Start Memoirs of a dating dad

Memoirs of a dating dad

As soon as he could use a knife, he began to carve various objects, which were much admired by his playmates.

Her husband, George Pratt, a graduate of Yale University and a lawyer, was the son of the first Bela Lyon Pratt of East Weymouth, Massachusetts.

As Sarah Victoria held her infant boy, Bela Lyon Pratt, in her arms, it is doubtful she had any inkling that, by the turn of the century, he would already have carved out a strong artistic reputation for himself.

Bela Lyon Pratt was a quiet, unassuming family man.

According to all reports, he was renowned for his generosity, humor and kindness.

His early death on May 18th, 1917, at age 49, sealed shut the solid reputation he had built as a Beaux Arts, deeply American sculptor.

He had helped form and become a vital part of the Boston School of Art, but it had to move ahead without his shining light.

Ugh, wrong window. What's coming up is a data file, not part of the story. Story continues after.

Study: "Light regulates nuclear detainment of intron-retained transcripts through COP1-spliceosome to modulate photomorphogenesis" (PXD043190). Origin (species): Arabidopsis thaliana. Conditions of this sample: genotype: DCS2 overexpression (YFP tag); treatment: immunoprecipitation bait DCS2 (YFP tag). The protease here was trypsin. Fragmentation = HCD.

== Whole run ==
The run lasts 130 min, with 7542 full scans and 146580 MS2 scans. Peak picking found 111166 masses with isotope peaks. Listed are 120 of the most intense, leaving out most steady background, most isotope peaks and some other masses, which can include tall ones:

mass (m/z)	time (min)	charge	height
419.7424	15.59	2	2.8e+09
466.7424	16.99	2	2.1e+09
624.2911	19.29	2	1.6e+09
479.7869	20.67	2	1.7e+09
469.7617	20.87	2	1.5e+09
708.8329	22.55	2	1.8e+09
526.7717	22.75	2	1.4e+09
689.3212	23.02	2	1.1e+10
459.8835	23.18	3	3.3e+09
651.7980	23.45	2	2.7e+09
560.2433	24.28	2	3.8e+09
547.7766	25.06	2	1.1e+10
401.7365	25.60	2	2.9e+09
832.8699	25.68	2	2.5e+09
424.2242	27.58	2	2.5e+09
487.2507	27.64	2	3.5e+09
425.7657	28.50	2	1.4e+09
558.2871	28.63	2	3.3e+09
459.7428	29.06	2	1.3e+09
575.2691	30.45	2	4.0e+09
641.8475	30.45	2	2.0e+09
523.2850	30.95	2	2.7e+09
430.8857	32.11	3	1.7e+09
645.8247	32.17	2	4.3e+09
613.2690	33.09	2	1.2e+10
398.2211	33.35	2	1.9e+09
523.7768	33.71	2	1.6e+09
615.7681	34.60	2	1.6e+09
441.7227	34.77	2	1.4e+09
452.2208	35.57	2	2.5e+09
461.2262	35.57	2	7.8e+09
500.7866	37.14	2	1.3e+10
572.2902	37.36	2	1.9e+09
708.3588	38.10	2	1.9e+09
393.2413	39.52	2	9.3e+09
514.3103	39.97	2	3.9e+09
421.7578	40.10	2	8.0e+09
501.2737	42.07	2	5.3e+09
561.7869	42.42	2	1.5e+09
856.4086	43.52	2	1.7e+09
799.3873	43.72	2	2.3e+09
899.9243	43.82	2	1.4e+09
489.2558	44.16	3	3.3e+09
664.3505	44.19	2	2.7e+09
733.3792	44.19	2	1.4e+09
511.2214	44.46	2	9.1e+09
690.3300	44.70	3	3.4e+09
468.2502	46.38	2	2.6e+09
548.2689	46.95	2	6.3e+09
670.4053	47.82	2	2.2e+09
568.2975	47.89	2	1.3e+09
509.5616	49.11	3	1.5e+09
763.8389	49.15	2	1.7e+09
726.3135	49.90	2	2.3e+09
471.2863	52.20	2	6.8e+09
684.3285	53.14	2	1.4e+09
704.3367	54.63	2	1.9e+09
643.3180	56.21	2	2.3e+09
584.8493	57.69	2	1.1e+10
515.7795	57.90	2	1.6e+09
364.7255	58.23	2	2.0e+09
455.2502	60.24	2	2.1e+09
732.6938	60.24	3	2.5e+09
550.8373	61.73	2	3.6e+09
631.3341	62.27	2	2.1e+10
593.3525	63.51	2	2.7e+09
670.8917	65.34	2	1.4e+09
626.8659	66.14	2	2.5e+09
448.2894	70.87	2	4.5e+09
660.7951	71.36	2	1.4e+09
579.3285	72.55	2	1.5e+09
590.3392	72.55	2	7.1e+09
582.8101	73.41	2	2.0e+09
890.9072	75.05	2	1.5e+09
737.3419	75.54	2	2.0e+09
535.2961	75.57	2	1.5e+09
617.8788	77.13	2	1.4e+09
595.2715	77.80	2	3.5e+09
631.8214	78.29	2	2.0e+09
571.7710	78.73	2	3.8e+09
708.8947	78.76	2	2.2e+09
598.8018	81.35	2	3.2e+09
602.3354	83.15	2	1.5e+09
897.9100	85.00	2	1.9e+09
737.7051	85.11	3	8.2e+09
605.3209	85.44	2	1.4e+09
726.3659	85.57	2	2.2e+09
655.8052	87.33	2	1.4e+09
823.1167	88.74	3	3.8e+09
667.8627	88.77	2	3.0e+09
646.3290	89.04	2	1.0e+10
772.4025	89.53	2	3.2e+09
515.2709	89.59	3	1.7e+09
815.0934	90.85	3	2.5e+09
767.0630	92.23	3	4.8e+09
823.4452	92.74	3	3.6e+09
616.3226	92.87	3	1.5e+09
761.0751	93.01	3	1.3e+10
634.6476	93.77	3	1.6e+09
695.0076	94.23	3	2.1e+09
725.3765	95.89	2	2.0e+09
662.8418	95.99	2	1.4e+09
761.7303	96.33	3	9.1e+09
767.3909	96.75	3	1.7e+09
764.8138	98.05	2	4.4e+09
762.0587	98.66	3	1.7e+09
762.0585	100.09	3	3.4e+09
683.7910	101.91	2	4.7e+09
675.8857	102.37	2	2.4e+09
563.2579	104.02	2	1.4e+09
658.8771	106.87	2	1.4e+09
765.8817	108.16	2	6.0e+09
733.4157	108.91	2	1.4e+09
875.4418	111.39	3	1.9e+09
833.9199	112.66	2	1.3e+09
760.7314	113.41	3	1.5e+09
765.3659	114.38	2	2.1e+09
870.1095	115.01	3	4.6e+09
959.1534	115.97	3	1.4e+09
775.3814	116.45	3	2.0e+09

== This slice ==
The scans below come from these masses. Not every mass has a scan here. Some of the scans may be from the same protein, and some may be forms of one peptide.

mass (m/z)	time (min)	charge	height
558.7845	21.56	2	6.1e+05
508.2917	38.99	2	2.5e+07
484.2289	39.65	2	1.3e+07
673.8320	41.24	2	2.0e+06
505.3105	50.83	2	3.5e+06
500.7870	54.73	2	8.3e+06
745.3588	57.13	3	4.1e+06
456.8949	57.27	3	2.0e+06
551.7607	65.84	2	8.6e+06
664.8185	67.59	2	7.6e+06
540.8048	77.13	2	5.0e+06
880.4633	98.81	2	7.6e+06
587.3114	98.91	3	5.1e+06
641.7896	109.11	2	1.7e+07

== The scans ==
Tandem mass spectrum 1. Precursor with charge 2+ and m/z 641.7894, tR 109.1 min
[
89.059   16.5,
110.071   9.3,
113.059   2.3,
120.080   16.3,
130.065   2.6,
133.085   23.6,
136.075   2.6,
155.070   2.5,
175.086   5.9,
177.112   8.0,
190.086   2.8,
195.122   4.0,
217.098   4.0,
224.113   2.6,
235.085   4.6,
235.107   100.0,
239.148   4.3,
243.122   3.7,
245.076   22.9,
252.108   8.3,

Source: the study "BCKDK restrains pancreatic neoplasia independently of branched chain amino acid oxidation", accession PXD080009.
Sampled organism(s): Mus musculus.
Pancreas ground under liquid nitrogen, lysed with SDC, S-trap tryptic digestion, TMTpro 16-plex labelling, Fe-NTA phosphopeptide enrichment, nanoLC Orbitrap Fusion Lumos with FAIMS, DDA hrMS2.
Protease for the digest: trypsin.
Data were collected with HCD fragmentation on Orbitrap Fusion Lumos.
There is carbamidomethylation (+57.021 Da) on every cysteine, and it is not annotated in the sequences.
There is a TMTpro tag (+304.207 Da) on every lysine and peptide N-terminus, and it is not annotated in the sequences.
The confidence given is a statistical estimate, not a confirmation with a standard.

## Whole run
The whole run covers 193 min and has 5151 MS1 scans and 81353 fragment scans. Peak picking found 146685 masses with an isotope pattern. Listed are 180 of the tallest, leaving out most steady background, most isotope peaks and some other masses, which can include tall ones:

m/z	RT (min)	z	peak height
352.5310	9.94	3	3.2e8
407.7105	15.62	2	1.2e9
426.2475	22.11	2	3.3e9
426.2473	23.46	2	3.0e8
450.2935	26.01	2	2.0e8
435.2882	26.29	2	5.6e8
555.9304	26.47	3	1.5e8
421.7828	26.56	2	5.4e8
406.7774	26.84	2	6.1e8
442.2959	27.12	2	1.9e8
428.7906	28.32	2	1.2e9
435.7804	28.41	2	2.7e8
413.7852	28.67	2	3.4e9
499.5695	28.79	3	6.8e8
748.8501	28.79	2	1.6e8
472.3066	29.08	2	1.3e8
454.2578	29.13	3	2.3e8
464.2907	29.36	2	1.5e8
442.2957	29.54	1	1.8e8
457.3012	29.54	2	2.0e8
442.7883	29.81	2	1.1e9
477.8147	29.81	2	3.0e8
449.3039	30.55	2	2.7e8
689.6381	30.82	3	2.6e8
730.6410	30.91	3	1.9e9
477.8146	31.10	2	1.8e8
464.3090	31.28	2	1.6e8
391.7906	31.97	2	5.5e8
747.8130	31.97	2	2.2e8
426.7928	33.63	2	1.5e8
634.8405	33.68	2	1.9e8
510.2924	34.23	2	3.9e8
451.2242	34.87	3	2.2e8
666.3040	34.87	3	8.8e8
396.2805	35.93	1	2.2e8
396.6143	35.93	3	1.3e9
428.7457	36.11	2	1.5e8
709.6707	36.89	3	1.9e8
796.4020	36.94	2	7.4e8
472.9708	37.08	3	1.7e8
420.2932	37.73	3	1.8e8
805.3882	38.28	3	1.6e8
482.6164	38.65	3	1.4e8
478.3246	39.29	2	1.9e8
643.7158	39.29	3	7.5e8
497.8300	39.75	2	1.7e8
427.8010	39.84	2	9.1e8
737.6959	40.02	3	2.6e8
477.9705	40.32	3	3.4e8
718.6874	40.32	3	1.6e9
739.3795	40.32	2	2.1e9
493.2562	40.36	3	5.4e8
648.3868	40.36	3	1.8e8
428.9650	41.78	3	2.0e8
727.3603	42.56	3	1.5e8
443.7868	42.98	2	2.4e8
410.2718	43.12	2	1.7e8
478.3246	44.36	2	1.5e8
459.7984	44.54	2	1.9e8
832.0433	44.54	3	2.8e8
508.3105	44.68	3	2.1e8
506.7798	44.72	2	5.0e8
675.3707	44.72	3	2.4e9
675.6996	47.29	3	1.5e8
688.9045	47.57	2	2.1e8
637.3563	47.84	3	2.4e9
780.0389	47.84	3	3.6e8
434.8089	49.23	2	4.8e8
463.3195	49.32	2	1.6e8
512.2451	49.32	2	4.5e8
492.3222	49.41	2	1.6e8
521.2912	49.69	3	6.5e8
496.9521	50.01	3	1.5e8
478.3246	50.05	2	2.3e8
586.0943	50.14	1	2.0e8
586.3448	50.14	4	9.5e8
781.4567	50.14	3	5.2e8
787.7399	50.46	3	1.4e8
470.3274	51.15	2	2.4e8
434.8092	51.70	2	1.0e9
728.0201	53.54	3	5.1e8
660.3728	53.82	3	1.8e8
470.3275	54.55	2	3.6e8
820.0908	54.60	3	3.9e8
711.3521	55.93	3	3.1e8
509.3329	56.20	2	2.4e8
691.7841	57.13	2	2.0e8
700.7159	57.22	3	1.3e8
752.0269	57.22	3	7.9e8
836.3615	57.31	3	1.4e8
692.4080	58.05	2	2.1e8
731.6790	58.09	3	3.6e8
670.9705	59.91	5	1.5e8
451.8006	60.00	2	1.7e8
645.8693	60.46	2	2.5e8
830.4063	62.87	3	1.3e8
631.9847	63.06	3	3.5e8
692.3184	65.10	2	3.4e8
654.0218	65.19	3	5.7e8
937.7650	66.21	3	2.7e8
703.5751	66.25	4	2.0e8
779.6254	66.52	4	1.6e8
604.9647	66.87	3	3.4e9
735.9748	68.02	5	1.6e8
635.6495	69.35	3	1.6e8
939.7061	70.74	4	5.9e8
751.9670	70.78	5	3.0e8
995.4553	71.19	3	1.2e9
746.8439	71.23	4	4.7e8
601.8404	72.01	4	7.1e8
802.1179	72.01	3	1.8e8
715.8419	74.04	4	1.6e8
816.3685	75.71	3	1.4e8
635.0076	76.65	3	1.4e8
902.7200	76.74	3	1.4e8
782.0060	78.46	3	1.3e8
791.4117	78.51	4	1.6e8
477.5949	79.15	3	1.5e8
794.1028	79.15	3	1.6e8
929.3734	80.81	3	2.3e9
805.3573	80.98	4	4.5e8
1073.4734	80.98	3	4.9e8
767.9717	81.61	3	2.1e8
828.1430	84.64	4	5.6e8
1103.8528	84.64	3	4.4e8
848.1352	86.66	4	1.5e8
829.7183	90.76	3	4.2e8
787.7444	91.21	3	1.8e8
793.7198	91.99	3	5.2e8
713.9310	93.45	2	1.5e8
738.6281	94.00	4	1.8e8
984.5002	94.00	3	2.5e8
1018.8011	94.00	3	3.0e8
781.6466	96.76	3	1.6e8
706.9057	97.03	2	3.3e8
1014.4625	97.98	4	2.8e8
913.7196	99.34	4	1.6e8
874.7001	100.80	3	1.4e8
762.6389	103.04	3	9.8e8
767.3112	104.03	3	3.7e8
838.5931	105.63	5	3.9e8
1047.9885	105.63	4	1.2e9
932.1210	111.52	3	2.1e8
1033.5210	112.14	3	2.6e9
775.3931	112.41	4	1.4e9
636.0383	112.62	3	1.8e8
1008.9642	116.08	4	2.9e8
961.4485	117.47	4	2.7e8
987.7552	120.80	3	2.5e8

Although his sculptures reflected little of the more “modern” cubist school, the character of his pieces was always clearly American in their demeanor.

Pratt’s wife, Helen Lugarda Pray Pratt, also a fine sculptor herself, carefully preserved quantities of photographs of his works, numerous articles referring to his work, as well as historic letters and documents.

Neither exotic nor scandalous, Pratt’s life cannot be characterized as “titillating” as can be said of many of his contemporaries.

His death came at a time when the art scene was shifting away from European influence to a truly American School.

Most fortunately for us, she refrained from chucking his weekly personal hand-written letters, unselfconsciousness in their nature, which he had obligatorily written to his mother, Sarah Victoria Whittlesey Pratt over the years. And finally, connect this amazing, unpretentious man to his works, all 180 of them!